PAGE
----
• Here is the source of the error in mathematica. Define a = 1 - 2 NIntegrate[1/(2 Sqrt[[Pi]]) Exp[-x^2] (1 - 1/2 [Pi] Abs[Sin[x]]), {x, -zmax, zmax}]; and b = 1 - 2 Integrate[1/(2 Sqrt[[Pi]]) Exp[-x^2] (1 - 1/2 [Pi] Abs[Sin[x]]), {x, -z, z}]; By definition we should a=b when z=zmax, but N[a - b /. z -> zmax] evaluates to $\sim 4\cdot 10^{-6}$ for zmax $= 50$ (the difference between your result and the true sum. Commented Jun 28, 2018 at 14:08
• The difference between these two expressions happens only for $z >\pi$. Thus it's probably a condition in the analytical expression that it only holds for $z<\pi$ that mathematica fails to list. (In the code above compare zmax=3+1/10+4/100 to zmax=3+1/10+5/100). If I were to guess it's likely due to the Abs[] function. Commented Jun 28, 2018 at 14:21
• @ zeraoulia rafik Ths is the second occasion here that Cornel Iona valeen is mentioned as the "authority in the background". Could you please ask him to reveal his knowledge? I would greatly appreciate learning more. Commented Jun 30, 2018 at 8:23
• @ stocha Very good. And thanks for inspiring me some days ago to find a simple derivation. See my recent EDIT. Commented May 2, 2021 at 9:25

I found general formula. It's not closed form solution only approximation for the sum:

$$\sum _{j=-\infty }^{\infty } \frac{\exp \left(-j^2\right)}{1-4 j^2}\approx \frac{\pi \sum _{k=1}^n \left({\text{erfi}\left(\frac{1}{2}\right)}+(-1)^k \text{erfi}\left(\frac{1}{2}-k i \pi \right)+(-1)^k \text{erfi}\left(\frac{1}{2}+k i \pi \right)\right)}{2 \sqrt[4]{e}}$$

for $$n=1$$ it's only correct for 18 digits.

for $$n=2$$ it's only correct for 40 digits.

for $$n=3$$ it's only correct for 70 digits.

for $$n=4$$ it's only correct for 109 digits.

if $$n>4$$ then it's better approximation and more correct digits.

Derivation of the formula

Borrowing integral $$(d7)$$ form user Dr. Wolfgang Hintze and integrating with Mathematica help:

$$\int \frac{\exp \left(-x^2\right) \left(1-\frac{1}{2} \pi \left| \sin (x)\right| \right)}{2 \sqrt{\pi }} \, dx=\\\frac{4 \sqrt[4]{e} \text{erf}(x)-\pi \left(\text{erfi}\left(\frac{1}{2}-i x\right)+\text{erfi}\left(\frac{1}{2}+i x\right)\right)+2 \pi \left(\text{erfi}\left(\frac{1}{2}-i x\right)+\text{erfi}\left(\frac{1}{2}+i x\right)\right) \theta (\sin (x))}{16 \sqrt[4]{e}}+C$$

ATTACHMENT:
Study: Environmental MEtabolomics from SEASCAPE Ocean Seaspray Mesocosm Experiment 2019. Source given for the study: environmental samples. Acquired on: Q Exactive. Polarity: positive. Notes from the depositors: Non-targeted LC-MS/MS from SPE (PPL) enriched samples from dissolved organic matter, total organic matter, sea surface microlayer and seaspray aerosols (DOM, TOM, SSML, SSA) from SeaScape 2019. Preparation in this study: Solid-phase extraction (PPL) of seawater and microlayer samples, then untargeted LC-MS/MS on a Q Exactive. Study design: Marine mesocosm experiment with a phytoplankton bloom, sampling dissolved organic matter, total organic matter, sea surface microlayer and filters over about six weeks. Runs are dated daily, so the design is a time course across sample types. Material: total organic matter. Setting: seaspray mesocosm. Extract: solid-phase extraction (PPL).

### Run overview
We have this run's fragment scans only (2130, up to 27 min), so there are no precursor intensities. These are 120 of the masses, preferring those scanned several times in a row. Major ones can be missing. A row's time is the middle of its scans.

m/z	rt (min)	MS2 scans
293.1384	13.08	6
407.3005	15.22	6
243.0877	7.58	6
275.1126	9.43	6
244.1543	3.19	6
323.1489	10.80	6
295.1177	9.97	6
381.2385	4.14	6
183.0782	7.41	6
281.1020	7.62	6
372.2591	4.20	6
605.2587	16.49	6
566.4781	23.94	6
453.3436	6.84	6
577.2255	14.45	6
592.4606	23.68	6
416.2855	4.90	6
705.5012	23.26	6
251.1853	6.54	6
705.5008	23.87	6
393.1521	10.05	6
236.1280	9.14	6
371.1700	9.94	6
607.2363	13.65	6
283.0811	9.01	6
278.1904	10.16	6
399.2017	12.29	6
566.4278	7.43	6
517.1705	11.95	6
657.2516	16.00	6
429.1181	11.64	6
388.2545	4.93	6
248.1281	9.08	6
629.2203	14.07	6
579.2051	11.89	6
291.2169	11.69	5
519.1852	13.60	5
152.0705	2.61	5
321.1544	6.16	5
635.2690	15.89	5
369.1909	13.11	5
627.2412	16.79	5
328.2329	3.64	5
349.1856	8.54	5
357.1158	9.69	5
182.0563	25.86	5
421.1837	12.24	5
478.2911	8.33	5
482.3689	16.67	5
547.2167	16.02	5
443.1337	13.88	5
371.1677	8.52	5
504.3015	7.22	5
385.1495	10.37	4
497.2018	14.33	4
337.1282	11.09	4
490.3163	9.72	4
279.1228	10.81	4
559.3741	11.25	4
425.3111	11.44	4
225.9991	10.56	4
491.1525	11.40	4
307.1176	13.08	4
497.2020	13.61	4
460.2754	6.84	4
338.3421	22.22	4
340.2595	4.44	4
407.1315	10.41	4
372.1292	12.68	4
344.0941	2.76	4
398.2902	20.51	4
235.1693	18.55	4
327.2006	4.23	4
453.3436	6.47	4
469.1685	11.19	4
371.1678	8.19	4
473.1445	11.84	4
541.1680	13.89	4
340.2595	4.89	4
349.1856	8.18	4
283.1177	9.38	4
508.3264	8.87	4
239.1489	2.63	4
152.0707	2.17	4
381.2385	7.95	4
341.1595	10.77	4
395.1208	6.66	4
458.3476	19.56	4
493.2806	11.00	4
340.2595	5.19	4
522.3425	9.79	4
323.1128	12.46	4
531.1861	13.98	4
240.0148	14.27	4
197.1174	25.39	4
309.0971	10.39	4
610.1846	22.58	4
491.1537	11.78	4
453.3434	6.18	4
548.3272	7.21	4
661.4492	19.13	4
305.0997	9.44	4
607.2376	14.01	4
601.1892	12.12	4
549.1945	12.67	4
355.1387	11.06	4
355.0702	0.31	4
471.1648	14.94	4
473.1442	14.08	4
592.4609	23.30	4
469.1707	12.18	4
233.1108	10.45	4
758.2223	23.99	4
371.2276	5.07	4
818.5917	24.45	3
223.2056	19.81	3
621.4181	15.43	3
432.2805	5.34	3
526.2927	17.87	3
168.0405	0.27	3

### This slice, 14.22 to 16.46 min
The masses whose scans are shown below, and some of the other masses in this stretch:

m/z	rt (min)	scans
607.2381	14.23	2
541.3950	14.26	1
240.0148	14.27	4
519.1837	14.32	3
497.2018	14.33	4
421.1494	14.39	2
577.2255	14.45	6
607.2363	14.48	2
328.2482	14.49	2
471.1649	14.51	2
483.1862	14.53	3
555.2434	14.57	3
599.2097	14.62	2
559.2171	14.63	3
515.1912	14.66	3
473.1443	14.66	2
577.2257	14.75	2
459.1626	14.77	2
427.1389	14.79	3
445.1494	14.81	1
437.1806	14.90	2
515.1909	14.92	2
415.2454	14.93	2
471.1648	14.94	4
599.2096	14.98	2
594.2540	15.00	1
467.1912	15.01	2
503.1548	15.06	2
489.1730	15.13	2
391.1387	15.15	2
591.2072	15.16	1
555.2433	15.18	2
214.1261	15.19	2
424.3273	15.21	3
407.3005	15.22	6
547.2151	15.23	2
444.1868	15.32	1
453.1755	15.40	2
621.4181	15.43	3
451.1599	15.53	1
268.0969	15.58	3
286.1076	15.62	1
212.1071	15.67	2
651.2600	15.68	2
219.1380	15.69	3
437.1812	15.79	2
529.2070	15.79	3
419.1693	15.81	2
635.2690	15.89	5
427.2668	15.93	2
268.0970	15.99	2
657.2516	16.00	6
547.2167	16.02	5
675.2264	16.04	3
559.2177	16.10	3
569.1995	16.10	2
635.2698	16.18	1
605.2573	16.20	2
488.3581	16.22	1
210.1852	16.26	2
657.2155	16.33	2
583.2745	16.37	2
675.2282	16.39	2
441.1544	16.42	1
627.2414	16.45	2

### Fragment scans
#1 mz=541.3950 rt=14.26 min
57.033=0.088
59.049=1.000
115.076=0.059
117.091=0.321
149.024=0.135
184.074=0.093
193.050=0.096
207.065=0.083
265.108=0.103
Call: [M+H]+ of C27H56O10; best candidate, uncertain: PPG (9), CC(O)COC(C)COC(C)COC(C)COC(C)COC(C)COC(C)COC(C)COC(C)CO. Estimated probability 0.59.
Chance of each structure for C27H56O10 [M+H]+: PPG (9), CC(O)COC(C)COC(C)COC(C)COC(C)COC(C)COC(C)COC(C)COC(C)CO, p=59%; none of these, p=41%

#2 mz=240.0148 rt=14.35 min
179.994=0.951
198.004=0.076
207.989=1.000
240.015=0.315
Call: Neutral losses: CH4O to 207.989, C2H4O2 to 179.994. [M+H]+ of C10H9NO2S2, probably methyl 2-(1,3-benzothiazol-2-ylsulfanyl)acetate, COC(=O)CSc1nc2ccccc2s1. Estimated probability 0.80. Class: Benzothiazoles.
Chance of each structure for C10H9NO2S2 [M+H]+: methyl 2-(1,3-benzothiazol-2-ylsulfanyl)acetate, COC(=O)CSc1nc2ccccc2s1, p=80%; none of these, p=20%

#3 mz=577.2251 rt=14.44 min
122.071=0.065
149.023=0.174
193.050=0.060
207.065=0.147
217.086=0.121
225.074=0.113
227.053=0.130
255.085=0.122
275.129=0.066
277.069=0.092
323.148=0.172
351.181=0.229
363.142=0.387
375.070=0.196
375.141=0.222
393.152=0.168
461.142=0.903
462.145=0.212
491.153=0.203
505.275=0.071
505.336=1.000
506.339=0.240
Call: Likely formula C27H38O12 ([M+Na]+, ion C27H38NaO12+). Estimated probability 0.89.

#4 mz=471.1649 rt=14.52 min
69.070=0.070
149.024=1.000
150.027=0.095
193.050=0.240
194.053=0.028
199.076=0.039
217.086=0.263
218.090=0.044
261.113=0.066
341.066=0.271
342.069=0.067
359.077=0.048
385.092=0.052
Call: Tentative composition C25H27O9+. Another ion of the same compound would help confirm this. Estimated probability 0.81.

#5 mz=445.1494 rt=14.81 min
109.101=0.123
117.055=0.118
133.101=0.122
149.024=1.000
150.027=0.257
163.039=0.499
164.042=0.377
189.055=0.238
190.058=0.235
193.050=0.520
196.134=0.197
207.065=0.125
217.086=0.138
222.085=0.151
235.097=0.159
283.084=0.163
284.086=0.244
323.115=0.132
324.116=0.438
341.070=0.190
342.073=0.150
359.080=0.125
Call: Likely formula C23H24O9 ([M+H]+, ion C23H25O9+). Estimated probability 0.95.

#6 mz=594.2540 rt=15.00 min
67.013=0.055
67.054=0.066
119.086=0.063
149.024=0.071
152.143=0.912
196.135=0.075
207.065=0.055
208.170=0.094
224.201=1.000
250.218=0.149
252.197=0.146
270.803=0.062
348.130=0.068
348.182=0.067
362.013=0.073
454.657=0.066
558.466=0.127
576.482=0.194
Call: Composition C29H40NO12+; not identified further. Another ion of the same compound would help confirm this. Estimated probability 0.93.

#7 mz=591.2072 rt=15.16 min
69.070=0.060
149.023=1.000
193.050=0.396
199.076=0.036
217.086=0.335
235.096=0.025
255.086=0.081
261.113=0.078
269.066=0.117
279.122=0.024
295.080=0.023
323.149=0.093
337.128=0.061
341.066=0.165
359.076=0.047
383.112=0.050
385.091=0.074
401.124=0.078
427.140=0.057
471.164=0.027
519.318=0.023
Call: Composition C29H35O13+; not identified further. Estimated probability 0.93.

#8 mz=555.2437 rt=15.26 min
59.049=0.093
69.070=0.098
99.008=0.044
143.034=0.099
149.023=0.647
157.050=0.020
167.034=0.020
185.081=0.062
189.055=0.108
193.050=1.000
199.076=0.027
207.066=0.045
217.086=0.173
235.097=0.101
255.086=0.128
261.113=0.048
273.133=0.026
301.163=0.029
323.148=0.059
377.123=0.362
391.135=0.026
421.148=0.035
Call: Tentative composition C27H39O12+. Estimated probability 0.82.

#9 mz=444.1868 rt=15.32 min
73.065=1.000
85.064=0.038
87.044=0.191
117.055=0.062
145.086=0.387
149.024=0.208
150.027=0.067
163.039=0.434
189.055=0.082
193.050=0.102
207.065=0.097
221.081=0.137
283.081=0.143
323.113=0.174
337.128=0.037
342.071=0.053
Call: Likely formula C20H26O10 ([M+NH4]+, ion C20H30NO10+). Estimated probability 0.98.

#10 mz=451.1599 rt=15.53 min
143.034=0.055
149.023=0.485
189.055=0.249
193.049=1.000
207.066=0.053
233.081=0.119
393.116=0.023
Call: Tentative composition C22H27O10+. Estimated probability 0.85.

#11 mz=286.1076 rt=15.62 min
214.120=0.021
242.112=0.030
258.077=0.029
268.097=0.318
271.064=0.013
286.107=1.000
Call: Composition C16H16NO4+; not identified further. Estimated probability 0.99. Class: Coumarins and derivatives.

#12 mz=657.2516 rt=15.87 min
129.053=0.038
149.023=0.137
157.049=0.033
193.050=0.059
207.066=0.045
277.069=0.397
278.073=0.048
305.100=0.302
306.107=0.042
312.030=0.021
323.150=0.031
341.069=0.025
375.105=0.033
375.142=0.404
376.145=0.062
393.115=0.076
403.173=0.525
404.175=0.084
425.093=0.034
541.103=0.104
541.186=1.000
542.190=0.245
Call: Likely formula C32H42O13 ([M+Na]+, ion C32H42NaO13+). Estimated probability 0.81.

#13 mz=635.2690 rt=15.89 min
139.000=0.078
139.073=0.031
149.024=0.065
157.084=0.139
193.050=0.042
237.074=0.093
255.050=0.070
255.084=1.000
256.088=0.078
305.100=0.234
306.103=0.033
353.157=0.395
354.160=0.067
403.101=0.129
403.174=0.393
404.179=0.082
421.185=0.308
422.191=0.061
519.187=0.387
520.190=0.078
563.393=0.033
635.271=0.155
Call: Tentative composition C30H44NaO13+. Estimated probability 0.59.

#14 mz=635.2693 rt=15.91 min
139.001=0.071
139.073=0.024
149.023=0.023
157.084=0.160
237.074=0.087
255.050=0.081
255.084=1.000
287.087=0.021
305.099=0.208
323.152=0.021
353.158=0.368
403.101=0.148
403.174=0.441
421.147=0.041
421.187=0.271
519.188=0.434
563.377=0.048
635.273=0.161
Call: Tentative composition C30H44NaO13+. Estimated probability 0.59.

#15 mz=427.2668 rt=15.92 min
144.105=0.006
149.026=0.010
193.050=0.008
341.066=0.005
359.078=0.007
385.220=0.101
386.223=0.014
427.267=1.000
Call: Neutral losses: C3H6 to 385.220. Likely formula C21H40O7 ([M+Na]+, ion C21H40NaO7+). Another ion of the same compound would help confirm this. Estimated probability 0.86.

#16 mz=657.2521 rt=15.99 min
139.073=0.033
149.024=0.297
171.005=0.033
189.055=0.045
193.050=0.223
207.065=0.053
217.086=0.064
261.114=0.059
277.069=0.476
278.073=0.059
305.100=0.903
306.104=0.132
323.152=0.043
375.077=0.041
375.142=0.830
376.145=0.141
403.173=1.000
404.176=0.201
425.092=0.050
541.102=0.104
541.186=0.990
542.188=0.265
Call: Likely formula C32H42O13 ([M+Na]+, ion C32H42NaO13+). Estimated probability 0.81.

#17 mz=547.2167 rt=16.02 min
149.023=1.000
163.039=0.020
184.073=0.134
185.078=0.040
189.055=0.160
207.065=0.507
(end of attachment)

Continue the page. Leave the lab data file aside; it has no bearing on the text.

taking limit in jumps points:

$$\left(\underset{x\to \pi ^-}{\text{lim}}\text{int}-\underset{x\to 0^+}{\text{lim}}\text{int}\right)+\left(\underset{x\to \infty }{\text{lim}}\text{int}-\underset{x\to (2 \pi )^+}{\text{lim}}\text{int}\right)+\left(\underset{x\to (2 \pi )^-}{\text{lim}}\text{int}-\underset{x\to \pi ^+}{\text{lim}}\text{int}\right)+\left(\underset{x\to (-2 \pi )^-}{\text{lim}}\text{int}-\underset{x\to -\infty }{\text{lim}}\text{int}\right)+\left(\underset{x\to 0^-}{\text{lim}}\text{int}-\underset{x\to (-\pi )^+}{\text{lim}}\text{int}\right)+\left(\underset{x\to (-\pi )^-}{\text{lim}}\text{int}-\underset{x\to (-2 \pi )^+}{\text{lim}}\text{int}\right)=\\\frac{1}{2}-\frac{\pi \left(\text{erfi}\left(\frac{1}{2}\right)-\text{erfi}\left(\frac{1}{2}-i \pi \right)-\text{erfi}\left(\frac{1}{2}+i \pi \right)+\text{erfi}\left(\frac{1}{2}-2 i \pi \right)+\text{erfi}\left(\frac{1}{2}+2 i \pi \right)\right)}{4 \sqrt[4]{e}}$$

based on this, it was possible to deduce the formula.

• @ Mariusz Iwaniuk I saw your contribution only a few minutes ago. Sorry, was so busy creating my corrected solution. So we have arived independently at the same result. Still in my opinion, Mathematica is buggy with the finite integral, d7: it generates spurious jumps, without warning. Integrating a continuous function must not lead to jumps. No, it is the ancient story that a finite integral can be wrong if the antiderivative has jumps ... But just returning a value for a finite integral without warning even if the antiderivative has jumps can be heavily miseading. What do you think? Commented Jun 29, 2018 at 15:13
• @Dr.WolfgangHintze. You may be interested:mathematica.stackexchange.com/questions/176240/… People make mistakes, it is natural.Yes MMA is buggy I'm sure of it. Over 2 years I sent them to support over 250 bugs. Maple is not better either.About:antiderivative,jumps,well, it is probably difficult to implement for different cases. We only hope that there will be as few bugs as possible. Commented Jun 29, 2018 at 15:42
• @ Mariusz Iwaniuk Thanks for the link which the author himself didn't bother to tell us here. He takes the problem from my (painful) solution without mentioning the source :-( And we still don't know the answer to the original question ... Commented Jun 29, 2018 at 18:04
• @ Mariusz Iwaniuk There seems to be a typo in your main formula. Shouldn't the denominator of $erfi(\frac{1}{2})$ be 1 rather than $n$? Commented May 2, 2021 at 8:47
• @Dr.WolfgangHintze.Yes you are right.I edit my answer. Commented May 2, 2021 at 9:31